Test Drive: 2012 Honda Civic Si coupe car test drives reviews honda
2012 Honda Civic Si coupe. Click image to enlarge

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Review and photos by Greg Wilson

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2012 Honda Civic Si

While horsepower figures and zero to 100 km/h times are the most frequently mentioned stats in performance vehicle reviews, it’s engine torque that provides the low and mid-range throttle responsiveness that consumers want in typical day-to-day driving.

Perhaps that’s why Honda chose to introduce a new larger displacement 2.4-litre DOHC 16-valve i-VTEC four-cylinder engine in the redesigned 2012 Civic Coupe Si and Sedan Si. Borrowed from the Acura TSX, this engine offers 22 per cent more torque at much lower revs: 170 lb.-ft. at 4,400 rpm vs 138 lb.-ft. at 6,100 rpm in the previous 2.0-litre engine, while offering about the same horsepower at slightly lower revs, 201 at 7,000 rpm vs 197 at 7,800 rpm.

This normally-aspirated 2.4-litre engine, with its tuned high volume intake manifold and reduced internal friction, makes the same kind of exciting, race-car-like sounds that the 2.0-litre engine did, but its chief advantage is improved throttle responsiveness at lower revs. For example, driving in the city is less of a chore because the driver is not constantly shifting down gears to find more power; and on the freeway in top gear, the driver can maintain a steady speed up slight inclines without having to gear down. Highway cruising is also more comfortable with the engine turning over about 2,700 rpm at a steady 100 km/h in sixth gear.

Test Drive: 2012 Honda Civic Si coupe car test drives reviews honda
Test Drive: 2012 Honda Civic Si coupe car test drives reviews honda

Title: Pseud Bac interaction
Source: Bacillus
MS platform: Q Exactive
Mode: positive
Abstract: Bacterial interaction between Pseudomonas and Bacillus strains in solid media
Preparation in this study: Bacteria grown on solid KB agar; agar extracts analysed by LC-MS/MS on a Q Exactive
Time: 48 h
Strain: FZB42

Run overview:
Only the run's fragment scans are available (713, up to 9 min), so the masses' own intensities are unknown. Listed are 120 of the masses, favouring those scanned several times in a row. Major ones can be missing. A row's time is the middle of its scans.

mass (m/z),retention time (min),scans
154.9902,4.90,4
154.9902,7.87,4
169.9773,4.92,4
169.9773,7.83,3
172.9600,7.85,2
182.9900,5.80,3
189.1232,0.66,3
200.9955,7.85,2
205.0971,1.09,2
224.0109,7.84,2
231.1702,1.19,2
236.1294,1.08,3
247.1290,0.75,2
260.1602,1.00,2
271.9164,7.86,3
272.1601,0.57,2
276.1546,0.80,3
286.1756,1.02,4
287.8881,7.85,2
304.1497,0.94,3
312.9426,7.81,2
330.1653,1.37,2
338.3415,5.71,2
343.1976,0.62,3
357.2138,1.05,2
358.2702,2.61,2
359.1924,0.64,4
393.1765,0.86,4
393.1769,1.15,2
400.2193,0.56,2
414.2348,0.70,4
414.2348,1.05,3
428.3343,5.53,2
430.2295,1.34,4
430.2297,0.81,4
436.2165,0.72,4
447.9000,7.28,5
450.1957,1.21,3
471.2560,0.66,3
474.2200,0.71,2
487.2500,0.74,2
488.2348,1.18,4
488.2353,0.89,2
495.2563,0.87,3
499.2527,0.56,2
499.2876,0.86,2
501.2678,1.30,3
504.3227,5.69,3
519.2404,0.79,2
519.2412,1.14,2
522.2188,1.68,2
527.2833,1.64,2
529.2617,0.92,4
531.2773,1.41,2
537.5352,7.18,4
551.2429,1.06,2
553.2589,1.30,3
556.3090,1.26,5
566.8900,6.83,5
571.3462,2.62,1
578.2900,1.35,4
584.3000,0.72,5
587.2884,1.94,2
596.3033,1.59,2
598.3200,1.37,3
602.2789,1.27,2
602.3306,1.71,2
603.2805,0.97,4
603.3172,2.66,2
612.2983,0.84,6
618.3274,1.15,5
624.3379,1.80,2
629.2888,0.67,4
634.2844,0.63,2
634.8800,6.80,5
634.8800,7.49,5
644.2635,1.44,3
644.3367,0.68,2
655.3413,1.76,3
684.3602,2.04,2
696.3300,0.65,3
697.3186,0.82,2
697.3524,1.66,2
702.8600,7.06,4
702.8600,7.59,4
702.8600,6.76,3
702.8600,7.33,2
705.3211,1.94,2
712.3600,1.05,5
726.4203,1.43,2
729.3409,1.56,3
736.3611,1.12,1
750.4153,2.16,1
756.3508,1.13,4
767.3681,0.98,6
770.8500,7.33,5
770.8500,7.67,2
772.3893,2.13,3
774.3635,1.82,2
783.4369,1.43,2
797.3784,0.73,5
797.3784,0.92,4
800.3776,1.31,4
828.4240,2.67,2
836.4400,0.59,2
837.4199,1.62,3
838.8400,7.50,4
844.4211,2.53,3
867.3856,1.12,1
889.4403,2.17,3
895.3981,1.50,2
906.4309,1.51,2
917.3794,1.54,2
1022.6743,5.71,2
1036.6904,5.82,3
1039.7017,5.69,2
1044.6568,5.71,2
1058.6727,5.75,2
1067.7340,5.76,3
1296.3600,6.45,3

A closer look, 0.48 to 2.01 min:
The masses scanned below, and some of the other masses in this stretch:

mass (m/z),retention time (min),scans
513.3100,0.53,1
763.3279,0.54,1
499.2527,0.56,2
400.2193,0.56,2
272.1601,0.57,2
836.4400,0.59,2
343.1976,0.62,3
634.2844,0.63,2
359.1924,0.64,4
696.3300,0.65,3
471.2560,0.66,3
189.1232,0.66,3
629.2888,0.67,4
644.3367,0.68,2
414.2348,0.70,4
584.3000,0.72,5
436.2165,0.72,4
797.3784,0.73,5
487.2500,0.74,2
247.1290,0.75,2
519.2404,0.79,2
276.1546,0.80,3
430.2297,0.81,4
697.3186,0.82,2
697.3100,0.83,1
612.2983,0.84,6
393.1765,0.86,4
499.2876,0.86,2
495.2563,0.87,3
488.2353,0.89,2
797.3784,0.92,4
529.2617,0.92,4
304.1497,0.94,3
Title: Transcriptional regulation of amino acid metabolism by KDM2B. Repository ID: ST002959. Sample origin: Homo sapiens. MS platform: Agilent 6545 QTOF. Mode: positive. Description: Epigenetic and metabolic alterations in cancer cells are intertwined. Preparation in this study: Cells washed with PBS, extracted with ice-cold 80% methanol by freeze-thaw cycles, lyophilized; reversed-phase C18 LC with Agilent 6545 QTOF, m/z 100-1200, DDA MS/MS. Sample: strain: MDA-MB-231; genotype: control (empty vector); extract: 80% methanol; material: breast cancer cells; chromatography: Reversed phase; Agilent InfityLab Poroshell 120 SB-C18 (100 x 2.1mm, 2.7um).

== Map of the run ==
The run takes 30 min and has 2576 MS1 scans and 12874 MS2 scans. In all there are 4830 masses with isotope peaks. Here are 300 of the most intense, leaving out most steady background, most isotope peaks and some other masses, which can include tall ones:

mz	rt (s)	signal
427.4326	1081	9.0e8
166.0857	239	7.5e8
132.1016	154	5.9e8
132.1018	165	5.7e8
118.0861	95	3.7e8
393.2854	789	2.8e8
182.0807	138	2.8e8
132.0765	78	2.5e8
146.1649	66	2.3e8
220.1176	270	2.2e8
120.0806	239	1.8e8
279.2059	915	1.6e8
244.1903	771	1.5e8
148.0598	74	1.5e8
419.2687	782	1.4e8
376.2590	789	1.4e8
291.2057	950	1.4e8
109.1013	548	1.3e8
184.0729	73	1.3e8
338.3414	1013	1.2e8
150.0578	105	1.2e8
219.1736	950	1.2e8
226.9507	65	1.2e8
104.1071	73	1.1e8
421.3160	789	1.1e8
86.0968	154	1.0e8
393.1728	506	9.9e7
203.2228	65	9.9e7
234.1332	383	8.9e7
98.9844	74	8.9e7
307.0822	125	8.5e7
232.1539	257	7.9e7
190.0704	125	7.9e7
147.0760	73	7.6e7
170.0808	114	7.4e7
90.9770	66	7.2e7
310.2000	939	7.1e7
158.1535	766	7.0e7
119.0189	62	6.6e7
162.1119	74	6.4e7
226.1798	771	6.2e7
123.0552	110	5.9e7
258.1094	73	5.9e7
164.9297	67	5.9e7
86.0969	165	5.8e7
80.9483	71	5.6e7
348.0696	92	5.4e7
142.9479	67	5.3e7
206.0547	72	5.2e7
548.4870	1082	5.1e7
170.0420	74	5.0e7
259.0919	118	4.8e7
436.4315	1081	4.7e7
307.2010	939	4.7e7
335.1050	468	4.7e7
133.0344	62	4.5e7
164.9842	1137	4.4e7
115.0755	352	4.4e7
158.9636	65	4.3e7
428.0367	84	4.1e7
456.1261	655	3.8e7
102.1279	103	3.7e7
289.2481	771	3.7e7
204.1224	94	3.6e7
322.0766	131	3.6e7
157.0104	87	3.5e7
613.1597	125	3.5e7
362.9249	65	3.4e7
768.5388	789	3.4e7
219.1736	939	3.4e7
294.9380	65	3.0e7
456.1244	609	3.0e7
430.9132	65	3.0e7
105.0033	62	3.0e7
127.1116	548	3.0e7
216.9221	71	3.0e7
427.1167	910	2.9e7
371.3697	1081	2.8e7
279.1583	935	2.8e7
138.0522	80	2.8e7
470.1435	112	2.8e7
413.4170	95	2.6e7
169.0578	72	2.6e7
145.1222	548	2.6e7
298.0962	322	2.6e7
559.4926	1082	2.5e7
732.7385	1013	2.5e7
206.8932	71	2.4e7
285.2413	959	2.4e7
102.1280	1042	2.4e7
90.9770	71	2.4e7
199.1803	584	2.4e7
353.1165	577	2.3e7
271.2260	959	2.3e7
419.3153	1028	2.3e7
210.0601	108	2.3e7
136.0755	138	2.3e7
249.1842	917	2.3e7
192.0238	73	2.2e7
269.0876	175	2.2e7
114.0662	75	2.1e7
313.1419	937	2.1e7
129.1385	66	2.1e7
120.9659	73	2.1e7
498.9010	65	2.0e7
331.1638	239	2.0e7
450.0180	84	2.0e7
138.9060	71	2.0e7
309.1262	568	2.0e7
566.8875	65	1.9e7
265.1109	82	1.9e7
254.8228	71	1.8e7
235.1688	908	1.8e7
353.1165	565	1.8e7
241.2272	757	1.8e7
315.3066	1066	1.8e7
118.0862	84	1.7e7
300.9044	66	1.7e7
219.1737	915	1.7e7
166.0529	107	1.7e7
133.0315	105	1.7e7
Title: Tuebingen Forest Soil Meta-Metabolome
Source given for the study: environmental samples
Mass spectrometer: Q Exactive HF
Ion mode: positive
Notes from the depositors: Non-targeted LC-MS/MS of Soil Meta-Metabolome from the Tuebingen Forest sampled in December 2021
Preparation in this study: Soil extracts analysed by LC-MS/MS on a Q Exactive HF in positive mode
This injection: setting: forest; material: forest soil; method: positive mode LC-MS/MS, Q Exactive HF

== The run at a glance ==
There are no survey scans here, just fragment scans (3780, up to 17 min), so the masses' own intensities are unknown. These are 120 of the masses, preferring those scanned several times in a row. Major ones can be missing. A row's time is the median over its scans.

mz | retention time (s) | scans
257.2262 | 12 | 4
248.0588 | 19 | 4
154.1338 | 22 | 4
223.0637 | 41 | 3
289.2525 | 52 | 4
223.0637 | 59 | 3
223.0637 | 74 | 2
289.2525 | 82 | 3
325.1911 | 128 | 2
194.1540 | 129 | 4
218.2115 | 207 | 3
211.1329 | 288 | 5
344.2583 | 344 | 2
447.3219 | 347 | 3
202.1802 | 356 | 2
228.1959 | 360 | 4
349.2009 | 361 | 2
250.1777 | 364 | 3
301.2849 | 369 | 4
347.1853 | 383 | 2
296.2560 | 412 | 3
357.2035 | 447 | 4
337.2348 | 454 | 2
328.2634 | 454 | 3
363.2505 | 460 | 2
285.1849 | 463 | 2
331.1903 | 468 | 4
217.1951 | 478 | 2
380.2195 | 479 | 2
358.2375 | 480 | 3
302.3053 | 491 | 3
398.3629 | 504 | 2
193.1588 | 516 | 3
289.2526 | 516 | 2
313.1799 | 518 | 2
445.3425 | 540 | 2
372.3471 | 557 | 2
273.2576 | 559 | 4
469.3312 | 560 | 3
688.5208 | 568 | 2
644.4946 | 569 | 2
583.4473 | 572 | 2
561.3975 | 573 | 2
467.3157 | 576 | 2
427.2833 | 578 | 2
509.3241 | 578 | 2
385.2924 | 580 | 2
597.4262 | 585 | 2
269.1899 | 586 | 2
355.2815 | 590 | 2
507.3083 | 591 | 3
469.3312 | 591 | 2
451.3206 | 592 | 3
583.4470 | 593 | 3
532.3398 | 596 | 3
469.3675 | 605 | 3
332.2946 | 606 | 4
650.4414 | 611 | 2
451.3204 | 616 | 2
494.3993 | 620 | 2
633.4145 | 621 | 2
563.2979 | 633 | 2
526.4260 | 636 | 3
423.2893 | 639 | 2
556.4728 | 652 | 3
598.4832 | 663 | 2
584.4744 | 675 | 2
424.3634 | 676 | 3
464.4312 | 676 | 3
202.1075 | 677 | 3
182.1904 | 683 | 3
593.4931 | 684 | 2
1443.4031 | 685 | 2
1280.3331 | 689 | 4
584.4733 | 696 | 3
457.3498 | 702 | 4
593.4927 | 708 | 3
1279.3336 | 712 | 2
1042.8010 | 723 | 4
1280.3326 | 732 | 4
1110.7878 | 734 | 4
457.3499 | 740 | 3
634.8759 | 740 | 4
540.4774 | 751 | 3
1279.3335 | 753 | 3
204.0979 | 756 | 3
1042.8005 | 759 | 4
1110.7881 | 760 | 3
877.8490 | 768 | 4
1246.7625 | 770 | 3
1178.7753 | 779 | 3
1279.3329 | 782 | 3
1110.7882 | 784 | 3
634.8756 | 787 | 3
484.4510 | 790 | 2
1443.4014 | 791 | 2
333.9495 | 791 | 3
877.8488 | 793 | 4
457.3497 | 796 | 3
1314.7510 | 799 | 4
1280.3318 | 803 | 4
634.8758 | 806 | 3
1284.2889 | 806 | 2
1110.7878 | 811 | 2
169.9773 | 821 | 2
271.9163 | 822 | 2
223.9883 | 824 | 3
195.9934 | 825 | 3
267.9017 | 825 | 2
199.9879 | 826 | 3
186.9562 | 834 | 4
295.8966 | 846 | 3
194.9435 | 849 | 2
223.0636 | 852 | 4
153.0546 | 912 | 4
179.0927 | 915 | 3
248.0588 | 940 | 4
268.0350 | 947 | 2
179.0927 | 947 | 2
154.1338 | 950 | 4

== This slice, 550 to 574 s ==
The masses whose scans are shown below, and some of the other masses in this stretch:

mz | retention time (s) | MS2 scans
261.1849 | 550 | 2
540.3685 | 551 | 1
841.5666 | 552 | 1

Test Drive: 2012 Honda Civic Si coupe car test drives reviews honda
Test Drive: 2012 Honda Civic Si coupe car test drives reviews honda
2012 Honda Civic Si coupe. Click image to enlarge

As before, the Civic Si comes with a standard close-ratio six-speed manual transmission – an automatic is not offered. With its easy-to-grip, leather-wrapped round aluminum shift knob and short, simple notchy throws, this six speed manual shifts quickly and definitively.

What’s odd, though, is the way the engine suspends revs in between shifts. Normally, engine revs drop when the clutch is depressed, but the 2.4-litre engine keeps revs up for a few seconds. Though this sounds and feels unusual, it has the advantage of keeping the engine in the sweet spot of its power band, enhancing acceleration when the next gear is engaged. (I’ve seen this phenomenon, known as “rev hang,” explained as an emissions reduction measure, and it apparently also helps to extend the life of the catalytic converter. –Chris Chase)

Above 5,000 rpm, as the engine approaches the 7,000 rpm redline, a flashing i-VTEC display in the upper left side of the instrument cluster lights up to indicate that the VTEC’s high-lift, long-duration cam profiles are operating to produce maximum horsepower. I found this a bit gimmicky, bit it does alert the driver to the fact that they are nearing the redline.

Even with its bigger engine, the 2012 Civic Coupe Si’s fuel economy is better than the previous Si and is very good for a performance car: its official figures of 10.0 L/100 km city and 6.4 L/100 km highway are slightly better than the 2011 Si’s 10.2/6.8 city/hwy. However, Premium gas is still required because of the engine’s high 11 to 1 compression ratio. In my week of test driving, I was seeing as low as 6.2 L/100 km on the highway, according to the onboard fuel consumption gauge.

Driving the Civic Coupe Si is a certainly a different experience to driving the standard 1.8-litre Civic Coupe. The speed-sensitive electric rack and pinion steering is quicker and sharper with just 3.11 turns lock to lock, the ventilated front and solid rear disc brakes with ABS and Brake Assist are more powerful and more sensitive, the ride is stiffer, and the handling is flatter and grippier courtesy of a fully independent suspension (front McPherson strut, rear multi-link) and front and rear stabilizer bars, and standard Michelin Pilot HX MXM4 P215/45R-17-inch all-season radials.

The Si’s handling and traction are enhanced by the Si’s exclusive helical limited slip front differential which transfers more power to the wheel with the most traction when cornering and/or accelerating. As well, standard stability and traction control help mitigate understeer and oversteer and traction loss. Normally, you don’t notice these functions operating, but they’re particularly effective in improving cornering stability and traction on wet pavement.

About Greg Wilson

Greg Wilson is a Vancouver-based automotive journalist and contributor to Autos.ca. He is a member of the Automobile Journalists Association of Canada (AJAC).